Dave’s spiral aloe is sporting some fine sacred geometry. He sent me these photos to show the progress his aloe has made since I photographed it in July 2012:
“I came across your Bloom Day July 2012 posting and saw a photo of my Aloe polyphylla at the bottom. I thought you’d like to see a recent picture of it, three years later and still getting bigger. It’s about 34″ diameter now.”
And a wider shot of Dave’s slice of urban horticultural heaven in the Lower Haight, San Francisco.
The study of the recurring forms in nature, or sacred geometry, tends to attract some New Agey theories and followers, but the Vetruvian numbers don’t lie. Whether spiraling aloes or nautilus shells, these patterns repeat over and over. We crave them in our gardens and co-opt them in our buildings. There are Pinterest boards devoted to Things that Spiral, which is where I found this photo of the spiral staircase at Kew Gardens. It’s the one I should have taken when I visited but was too overwhelmed to lift a camera.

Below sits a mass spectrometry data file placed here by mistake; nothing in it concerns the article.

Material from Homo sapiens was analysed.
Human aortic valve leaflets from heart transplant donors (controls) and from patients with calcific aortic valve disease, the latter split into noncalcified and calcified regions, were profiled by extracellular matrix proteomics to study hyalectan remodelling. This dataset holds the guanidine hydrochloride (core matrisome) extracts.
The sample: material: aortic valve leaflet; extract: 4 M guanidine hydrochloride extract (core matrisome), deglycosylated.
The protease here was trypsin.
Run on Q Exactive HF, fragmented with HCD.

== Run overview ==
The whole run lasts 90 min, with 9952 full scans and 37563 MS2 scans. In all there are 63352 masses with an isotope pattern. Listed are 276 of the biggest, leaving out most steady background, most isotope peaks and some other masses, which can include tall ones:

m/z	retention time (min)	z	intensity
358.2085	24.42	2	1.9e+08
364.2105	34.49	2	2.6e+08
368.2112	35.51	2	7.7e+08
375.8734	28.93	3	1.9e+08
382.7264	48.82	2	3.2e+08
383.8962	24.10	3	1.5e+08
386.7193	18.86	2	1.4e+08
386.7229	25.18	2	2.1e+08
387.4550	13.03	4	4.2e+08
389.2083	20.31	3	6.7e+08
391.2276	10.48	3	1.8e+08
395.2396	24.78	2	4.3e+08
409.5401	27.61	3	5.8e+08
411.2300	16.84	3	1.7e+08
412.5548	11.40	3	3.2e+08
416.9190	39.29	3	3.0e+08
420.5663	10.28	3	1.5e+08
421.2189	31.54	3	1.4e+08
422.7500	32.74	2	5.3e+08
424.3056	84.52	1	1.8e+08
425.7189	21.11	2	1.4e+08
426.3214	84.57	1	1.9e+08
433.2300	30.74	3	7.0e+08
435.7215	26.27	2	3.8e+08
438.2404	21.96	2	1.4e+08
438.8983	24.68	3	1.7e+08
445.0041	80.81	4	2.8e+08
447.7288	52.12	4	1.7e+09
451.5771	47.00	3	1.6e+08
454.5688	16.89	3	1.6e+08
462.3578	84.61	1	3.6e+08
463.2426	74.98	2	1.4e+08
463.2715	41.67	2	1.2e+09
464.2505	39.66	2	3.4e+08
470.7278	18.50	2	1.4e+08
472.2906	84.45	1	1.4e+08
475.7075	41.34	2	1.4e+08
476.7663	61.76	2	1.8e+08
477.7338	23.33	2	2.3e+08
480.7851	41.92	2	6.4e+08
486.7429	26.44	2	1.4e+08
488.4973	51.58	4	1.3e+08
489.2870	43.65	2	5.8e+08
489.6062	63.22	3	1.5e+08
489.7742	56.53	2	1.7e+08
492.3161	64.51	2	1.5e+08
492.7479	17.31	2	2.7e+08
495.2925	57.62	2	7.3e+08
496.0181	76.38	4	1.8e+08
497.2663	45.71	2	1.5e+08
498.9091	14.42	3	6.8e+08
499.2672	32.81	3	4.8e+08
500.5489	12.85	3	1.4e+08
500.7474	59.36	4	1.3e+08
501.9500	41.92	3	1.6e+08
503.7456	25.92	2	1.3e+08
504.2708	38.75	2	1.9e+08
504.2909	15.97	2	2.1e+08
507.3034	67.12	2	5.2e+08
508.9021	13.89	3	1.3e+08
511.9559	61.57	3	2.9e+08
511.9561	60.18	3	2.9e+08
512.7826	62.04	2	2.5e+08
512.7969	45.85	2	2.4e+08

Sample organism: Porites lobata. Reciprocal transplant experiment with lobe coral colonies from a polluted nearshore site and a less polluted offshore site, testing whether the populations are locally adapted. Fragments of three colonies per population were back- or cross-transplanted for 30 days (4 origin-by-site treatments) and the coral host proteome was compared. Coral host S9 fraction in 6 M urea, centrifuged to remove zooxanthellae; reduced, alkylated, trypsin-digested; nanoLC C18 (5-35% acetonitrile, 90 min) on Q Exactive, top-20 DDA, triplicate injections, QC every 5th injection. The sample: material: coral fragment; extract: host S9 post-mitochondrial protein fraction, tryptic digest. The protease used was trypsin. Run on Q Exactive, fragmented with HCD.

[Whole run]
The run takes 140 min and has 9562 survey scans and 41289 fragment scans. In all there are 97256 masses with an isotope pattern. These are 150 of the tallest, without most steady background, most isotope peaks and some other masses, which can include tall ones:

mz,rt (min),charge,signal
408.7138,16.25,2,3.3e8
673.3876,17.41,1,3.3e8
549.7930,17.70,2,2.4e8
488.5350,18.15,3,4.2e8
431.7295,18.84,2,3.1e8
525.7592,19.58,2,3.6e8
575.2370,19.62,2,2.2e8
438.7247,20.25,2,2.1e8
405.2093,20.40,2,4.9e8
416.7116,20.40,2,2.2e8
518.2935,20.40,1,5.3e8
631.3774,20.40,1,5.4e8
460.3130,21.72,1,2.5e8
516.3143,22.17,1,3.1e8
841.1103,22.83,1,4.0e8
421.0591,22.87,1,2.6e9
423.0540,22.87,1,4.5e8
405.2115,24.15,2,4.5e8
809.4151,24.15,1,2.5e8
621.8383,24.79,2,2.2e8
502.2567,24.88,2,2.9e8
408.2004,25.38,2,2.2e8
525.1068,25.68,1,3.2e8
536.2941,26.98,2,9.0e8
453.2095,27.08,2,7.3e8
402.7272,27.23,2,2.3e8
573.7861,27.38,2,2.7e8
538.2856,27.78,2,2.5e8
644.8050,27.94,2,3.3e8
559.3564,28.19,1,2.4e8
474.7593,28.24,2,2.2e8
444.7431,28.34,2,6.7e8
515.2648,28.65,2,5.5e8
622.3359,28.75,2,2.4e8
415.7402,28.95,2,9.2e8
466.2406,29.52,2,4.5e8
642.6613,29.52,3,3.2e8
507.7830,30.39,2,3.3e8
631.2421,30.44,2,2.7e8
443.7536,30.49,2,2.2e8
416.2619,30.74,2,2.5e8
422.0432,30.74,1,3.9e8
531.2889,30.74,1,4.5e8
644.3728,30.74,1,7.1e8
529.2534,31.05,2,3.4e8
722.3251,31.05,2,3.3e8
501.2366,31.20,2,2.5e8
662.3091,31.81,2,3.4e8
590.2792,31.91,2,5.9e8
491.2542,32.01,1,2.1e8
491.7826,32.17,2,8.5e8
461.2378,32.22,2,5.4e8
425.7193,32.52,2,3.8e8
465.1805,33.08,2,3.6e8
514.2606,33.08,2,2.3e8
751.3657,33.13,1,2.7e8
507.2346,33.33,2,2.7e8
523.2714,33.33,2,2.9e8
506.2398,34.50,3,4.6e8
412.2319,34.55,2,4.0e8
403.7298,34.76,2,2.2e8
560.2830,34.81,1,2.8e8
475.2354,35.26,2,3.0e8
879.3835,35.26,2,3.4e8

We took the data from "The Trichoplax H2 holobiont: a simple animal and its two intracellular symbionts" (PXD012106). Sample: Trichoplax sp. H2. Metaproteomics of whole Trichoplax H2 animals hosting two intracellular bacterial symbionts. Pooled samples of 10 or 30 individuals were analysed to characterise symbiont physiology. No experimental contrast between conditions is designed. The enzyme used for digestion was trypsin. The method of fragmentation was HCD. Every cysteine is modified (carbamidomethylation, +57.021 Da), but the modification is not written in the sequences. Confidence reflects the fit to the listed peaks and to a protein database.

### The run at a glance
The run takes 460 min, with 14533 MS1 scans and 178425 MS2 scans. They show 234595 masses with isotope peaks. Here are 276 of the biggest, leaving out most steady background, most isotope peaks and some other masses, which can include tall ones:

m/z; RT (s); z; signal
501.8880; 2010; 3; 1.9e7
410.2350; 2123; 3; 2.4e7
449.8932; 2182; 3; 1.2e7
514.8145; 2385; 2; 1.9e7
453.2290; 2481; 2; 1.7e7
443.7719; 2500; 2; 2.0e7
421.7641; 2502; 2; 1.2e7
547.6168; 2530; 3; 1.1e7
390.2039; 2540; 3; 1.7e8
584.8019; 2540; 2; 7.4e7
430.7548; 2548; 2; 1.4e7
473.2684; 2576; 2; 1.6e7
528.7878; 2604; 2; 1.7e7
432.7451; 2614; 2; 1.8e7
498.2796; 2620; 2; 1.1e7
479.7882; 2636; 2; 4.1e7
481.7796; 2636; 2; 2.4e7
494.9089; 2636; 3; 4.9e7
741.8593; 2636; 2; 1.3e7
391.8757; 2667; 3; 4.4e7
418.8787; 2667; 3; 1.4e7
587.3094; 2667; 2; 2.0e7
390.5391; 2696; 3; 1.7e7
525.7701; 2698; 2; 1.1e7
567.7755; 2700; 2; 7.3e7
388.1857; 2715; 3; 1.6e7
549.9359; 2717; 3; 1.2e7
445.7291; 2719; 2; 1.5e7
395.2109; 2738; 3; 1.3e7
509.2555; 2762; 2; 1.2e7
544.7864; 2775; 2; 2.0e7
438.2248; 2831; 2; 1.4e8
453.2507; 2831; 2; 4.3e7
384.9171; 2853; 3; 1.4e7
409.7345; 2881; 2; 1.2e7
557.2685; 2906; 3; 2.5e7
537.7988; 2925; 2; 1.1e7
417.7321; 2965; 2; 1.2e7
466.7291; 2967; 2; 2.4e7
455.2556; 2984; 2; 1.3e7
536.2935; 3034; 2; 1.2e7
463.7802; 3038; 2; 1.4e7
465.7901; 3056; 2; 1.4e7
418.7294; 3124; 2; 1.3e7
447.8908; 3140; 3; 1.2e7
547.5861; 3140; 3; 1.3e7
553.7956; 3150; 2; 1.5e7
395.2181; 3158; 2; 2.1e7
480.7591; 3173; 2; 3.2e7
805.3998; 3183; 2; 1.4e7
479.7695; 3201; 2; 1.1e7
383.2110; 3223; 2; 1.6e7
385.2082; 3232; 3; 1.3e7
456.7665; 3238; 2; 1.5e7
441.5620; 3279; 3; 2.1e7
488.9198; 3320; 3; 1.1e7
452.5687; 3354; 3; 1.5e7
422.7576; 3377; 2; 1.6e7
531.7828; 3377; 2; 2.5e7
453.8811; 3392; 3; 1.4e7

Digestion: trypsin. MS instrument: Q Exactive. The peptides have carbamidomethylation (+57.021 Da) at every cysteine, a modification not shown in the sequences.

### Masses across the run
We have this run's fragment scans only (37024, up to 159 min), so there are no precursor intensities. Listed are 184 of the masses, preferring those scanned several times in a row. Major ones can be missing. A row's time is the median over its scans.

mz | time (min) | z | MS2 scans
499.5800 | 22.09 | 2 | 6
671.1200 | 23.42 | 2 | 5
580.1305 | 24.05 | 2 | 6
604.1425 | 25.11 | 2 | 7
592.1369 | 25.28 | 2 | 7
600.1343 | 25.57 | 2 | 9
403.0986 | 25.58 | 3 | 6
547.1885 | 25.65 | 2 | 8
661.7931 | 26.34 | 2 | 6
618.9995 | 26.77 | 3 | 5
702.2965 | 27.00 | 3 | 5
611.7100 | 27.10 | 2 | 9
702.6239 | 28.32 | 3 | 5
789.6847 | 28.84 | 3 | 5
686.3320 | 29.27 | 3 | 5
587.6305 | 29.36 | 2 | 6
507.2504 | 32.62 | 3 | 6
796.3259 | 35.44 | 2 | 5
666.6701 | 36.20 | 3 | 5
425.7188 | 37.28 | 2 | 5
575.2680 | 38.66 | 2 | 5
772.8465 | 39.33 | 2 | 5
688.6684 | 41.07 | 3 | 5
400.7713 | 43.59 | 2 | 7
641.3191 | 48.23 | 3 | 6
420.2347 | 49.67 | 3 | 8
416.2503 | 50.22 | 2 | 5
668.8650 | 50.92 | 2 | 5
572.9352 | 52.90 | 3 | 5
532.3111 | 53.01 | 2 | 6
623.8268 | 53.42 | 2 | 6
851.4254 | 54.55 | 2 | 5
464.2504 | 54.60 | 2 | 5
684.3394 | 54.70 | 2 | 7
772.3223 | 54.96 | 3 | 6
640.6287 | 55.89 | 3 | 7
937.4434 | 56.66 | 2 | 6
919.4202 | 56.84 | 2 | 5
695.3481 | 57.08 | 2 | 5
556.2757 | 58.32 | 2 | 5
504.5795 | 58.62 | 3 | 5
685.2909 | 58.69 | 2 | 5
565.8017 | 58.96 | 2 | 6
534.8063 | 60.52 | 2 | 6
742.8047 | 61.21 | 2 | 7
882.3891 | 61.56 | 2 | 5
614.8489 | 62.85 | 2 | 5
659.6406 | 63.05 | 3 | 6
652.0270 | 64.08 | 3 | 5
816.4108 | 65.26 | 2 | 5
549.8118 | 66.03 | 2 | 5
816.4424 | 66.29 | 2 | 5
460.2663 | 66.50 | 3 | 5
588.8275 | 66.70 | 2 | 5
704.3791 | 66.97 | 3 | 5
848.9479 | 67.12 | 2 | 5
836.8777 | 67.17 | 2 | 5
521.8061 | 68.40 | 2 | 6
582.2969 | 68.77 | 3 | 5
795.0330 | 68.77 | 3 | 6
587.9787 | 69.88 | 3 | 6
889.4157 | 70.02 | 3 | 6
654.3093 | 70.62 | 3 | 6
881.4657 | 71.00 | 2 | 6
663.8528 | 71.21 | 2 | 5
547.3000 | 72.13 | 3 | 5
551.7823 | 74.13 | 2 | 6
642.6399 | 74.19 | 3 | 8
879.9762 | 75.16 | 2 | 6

Aloe polyphylla’s home is a high rainfall area in the Drakensberg Mountains of South Africa. Do not, as I have done, treat it as a dry-garden aloe. In my opinion, causing the death of a spiral aloe under your care ranks up there as one of horticulture’s biggest heartaches. I’ve killed several. Maybe half a dozen. (I wrote about one such attempt here.) It seemed only right to pass up the aloes for sale in very affordable one-gallons at Terra Sol Nursery in Santa Barbara recently, where the above photo was taken. I’m just not ready yet to try again, which must be a great relief to the spiral aloes of the world.
In the meantime, it is a comfort to have Mitch’s portrait of the mythic Spiral Aloe.
(Thank you, Dave, for an update on your spectacular spiral aloe!)